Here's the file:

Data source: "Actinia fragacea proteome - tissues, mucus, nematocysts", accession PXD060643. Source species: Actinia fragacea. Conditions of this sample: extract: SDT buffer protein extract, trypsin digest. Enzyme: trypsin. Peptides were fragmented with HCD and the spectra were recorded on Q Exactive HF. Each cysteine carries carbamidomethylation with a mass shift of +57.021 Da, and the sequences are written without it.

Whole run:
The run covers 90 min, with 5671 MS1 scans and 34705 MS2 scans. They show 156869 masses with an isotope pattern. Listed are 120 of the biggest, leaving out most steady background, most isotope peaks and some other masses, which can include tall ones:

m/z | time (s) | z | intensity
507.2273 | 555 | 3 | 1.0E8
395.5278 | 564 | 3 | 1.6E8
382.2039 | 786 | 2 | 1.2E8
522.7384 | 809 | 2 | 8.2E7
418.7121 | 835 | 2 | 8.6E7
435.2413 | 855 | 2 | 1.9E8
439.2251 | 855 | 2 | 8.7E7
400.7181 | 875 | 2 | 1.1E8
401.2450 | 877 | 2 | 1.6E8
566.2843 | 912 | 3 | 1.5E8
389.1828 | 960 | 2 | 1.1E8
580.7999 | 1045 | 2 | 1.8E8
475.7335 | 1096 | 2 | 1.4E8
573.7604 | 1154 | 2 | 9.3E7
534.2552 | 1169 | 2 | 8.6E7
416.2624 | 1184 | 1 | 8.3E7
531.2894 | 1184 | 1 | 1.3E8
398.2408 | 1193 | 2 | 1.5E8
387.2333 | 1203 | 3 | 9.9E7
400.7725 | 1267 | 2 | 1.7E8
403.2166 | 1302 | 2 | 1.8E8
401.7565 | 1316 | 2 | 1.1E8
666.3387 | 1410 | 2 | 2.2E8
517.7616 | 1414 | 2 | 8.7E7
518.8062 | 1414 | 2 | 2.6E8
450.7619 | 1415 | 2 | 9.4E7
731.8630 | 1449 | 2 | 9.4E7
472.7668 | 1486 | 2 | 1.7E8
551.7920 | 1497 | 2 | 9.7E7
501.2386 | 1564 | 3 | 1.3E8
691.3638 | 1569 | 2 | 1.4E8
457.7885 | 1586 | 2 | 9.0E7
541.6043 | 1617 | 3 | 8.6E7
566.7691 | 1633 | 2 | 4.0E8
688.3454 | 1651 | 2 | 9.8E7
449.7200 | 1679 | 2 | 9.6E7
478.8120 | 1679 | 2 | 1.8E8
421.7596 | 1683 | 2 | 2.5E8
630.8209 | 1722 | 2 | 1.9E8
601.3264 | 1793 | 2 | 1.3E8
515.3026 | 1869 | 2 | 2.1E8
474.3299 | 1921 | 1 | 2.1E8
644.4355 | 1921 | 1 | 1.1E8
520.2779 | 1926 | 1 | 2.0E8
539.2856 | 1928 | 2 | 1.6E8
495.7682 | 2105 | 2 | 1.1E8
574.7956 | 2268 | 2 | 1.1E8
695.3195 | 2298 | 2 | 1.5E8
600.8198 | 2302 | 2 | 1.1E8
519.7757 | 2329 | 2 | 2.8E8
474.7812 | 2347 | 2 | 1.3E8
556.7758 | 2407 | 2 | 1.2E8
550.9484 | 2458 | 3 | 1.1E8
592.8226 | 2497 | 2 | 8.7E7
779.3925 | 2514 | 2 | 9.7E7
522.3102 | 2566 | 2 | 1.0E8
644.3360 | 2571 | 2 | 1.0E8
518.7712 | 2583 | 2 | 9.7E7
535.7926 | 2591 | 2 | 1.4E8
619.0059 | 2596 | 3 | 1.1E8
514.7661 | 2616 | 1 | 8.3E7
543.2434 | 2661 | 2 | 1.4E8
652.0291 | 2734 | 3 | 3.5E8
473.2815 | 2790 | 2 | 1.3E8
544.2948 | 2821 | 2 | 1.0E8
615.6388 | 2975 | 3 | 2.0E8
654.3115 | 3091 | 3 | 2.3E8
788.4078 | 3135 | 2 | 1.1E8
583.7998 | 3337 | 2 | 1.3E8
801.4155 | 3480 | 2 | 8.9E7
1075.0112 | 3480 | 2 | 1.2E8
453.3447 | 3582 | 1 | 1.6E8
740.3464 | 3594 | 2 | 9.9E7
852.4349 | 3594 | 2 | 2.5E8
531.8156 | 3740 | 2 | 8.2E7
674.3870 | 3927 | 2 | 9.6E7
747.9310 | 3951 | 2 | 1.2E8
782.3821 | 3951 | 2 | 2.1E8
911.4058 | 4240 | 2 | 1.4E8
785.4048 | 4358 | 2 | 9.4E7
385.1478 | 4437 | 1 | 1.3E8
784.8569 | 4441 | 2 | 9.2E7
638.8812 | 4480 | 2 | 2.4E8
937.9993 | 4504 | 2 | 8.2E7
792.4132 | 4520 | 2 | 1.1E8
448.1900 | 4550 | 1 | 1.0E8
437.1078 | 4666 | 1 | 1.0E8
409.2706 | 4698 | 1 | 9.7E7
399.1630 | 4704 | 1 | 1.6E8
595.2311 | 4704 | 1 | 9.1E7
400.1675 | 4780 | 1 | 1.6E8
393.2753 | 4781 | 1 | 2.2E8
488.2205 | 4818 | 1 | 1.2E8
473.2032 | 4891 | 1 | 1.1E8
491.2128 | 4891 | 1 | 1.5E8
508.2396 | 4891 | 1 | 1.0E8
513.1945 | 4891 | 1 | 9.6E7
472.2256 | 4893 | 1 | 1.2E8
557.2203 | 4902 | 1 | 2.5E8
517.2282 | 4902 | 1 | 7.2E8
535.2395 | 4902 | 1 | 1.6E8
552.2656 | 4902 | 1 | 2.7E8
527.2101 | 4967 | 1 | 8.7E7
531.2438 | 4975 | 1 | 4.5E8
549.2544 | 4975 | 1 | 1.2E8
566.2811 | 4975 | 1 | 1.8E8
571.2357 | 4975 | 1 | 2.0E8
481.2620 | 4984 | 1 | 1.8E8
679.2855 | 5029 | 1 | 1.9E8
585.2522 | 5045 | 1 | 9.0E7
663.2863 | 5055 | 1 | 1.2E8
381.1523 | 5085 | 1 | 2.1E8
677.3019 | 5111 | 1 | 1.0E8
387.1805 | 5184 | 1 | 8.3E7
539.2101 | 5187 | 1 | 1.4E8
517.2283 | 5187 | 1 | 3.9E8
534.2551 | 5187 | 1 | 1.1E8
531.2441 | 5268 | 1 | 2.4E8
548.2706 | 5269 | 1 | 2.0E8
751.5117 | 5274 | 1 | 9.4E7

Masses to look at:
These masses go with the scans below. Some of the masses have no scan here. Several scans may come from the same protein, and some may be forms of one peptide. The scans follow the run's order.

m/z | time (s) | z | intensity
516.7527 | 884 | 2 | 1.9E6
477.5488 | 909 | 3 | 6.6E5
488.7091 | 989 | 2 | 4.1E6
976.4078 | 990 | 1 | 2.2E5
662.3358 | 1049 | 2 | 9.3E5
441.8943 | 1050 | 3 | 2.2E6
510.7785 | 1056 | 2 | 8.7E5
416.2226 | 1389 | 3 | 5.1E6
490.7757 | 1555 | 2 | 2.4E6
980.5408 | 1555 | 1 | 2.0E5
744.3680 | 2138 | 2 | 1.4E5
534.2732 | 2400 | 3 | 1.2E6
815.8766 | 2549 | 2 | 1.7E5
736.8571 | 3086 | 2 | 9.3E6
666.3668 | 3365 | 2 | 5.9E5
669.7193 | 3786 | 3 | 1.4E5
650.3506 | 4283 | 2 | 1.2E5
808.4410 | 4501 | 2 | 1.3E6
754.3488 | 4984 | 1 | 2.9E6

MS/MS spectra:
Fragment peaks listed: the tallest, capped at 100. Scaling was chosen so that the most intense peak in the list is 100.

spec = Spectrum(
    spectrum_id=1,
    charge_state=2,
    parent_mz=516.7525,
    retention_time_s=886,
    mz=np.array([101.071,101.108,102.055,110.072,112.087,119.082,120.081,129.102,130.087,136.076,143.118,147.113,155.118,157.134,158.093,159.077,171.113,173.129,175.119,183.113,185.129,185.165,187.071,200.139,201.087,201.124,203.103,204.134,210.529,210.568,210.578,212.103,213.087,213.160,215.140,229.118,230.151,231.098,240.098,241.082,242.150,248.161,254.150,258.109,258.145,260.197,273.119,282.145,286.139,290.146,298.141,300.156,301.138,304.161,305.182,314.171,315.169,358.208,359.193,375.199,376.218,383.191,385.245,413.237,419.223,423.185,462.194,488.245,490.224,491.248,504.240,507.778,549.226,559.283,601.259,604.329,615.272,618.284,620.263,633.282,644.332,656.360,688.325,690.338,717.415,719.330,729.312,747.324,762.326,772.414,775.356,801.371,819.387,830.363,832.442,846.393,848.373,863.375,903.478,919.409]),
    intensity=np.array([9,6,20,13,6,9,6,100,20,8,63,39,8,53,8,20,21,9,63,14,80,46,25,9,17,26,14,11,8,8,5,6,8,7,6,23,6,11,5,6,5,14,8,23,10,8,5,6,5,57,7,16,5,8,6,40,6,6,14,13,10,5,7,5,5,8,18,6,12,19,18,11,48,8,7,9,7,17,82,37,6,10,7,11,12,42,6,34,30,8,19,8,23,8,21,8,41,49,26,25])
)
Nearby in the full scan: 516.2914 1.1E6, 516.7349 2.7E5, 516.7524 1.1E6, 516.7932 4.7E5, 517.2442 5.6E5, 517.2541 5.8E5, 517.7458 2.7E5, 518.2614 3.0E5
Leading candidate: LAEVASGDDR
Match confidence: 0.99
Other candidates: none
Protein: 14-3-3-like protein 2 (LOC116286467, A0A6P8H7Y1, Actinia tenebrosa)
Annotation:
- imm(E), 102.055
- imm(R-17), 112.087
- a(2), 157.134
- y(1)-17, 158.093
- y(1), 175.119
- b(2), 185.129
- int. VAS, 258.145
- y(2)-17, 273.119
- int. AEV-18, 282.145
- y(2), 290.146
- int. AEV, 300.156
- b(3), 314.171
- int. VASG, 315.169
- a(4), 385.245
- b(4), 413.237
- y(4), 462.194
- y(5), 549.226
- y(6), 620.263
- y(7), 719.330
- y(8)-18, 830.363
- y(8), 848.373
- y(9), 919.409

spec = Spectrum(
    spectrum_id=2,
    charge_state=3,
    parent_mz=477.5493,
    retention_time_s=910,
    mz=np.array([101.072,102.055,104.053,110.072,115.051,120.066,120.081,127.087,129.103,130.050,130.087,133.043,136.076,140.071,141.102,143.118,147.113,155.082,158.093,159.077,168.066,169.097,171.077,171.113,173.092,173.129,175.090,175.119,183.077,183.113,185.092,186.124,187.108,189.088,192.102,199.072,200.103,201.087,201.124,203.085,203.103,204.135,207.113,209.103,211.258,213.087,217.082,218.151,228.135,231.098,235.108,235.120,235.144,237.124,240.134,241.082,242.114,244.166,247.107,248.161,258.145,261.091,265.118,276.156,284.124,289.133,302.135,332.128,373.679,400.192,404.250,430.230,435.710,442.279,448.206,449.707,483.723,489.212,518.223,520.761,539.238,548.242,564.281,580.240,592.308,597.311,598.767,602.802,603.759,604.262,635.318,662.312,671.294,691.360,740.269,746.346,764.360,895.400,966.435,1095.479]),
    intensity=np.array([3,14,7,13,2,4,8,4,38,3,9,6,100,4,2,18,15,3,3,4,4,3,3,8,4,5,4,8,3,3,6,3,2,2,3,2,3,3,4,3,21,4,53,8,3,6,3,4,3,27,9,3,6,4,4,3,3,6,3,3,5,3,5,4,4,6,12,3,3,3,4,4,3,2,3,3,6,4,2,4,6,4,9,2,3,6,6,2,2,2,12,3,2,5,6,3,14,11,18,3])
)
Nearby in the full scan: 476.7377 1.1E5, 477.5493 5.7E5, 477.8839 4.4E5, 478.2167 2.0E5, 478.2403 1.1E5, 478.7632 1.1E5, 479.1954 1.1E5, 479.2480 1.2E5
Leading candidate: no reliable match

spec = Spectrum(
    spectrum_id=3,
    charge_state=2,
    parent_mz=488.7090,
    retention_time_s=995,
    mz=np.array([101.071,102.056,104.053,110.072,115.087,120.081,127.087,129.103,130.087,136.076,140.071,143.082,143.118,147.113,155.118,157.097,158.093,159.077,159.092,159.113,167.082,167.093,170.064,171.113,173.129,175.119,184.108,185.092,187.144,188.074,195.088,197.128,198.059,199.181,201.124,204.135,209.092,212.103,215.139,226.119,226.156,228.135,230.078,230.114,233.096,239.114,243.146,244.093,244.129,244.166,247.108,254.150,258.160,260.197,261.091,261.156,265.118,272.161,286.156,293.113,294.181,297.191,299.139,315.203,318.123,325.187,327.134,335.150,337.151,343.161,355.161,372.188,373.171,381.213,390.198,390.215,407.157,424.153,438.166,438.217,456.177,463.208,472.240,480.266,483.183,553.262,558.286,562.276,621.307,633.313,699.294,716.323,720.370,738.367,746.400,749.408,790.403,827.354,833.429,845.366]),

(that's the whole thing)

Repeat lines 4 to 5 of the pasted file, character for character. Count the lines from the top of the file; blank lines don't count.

m/z | time (s) | z | intensity
507.2273 | 555 | 3 | 1.0E8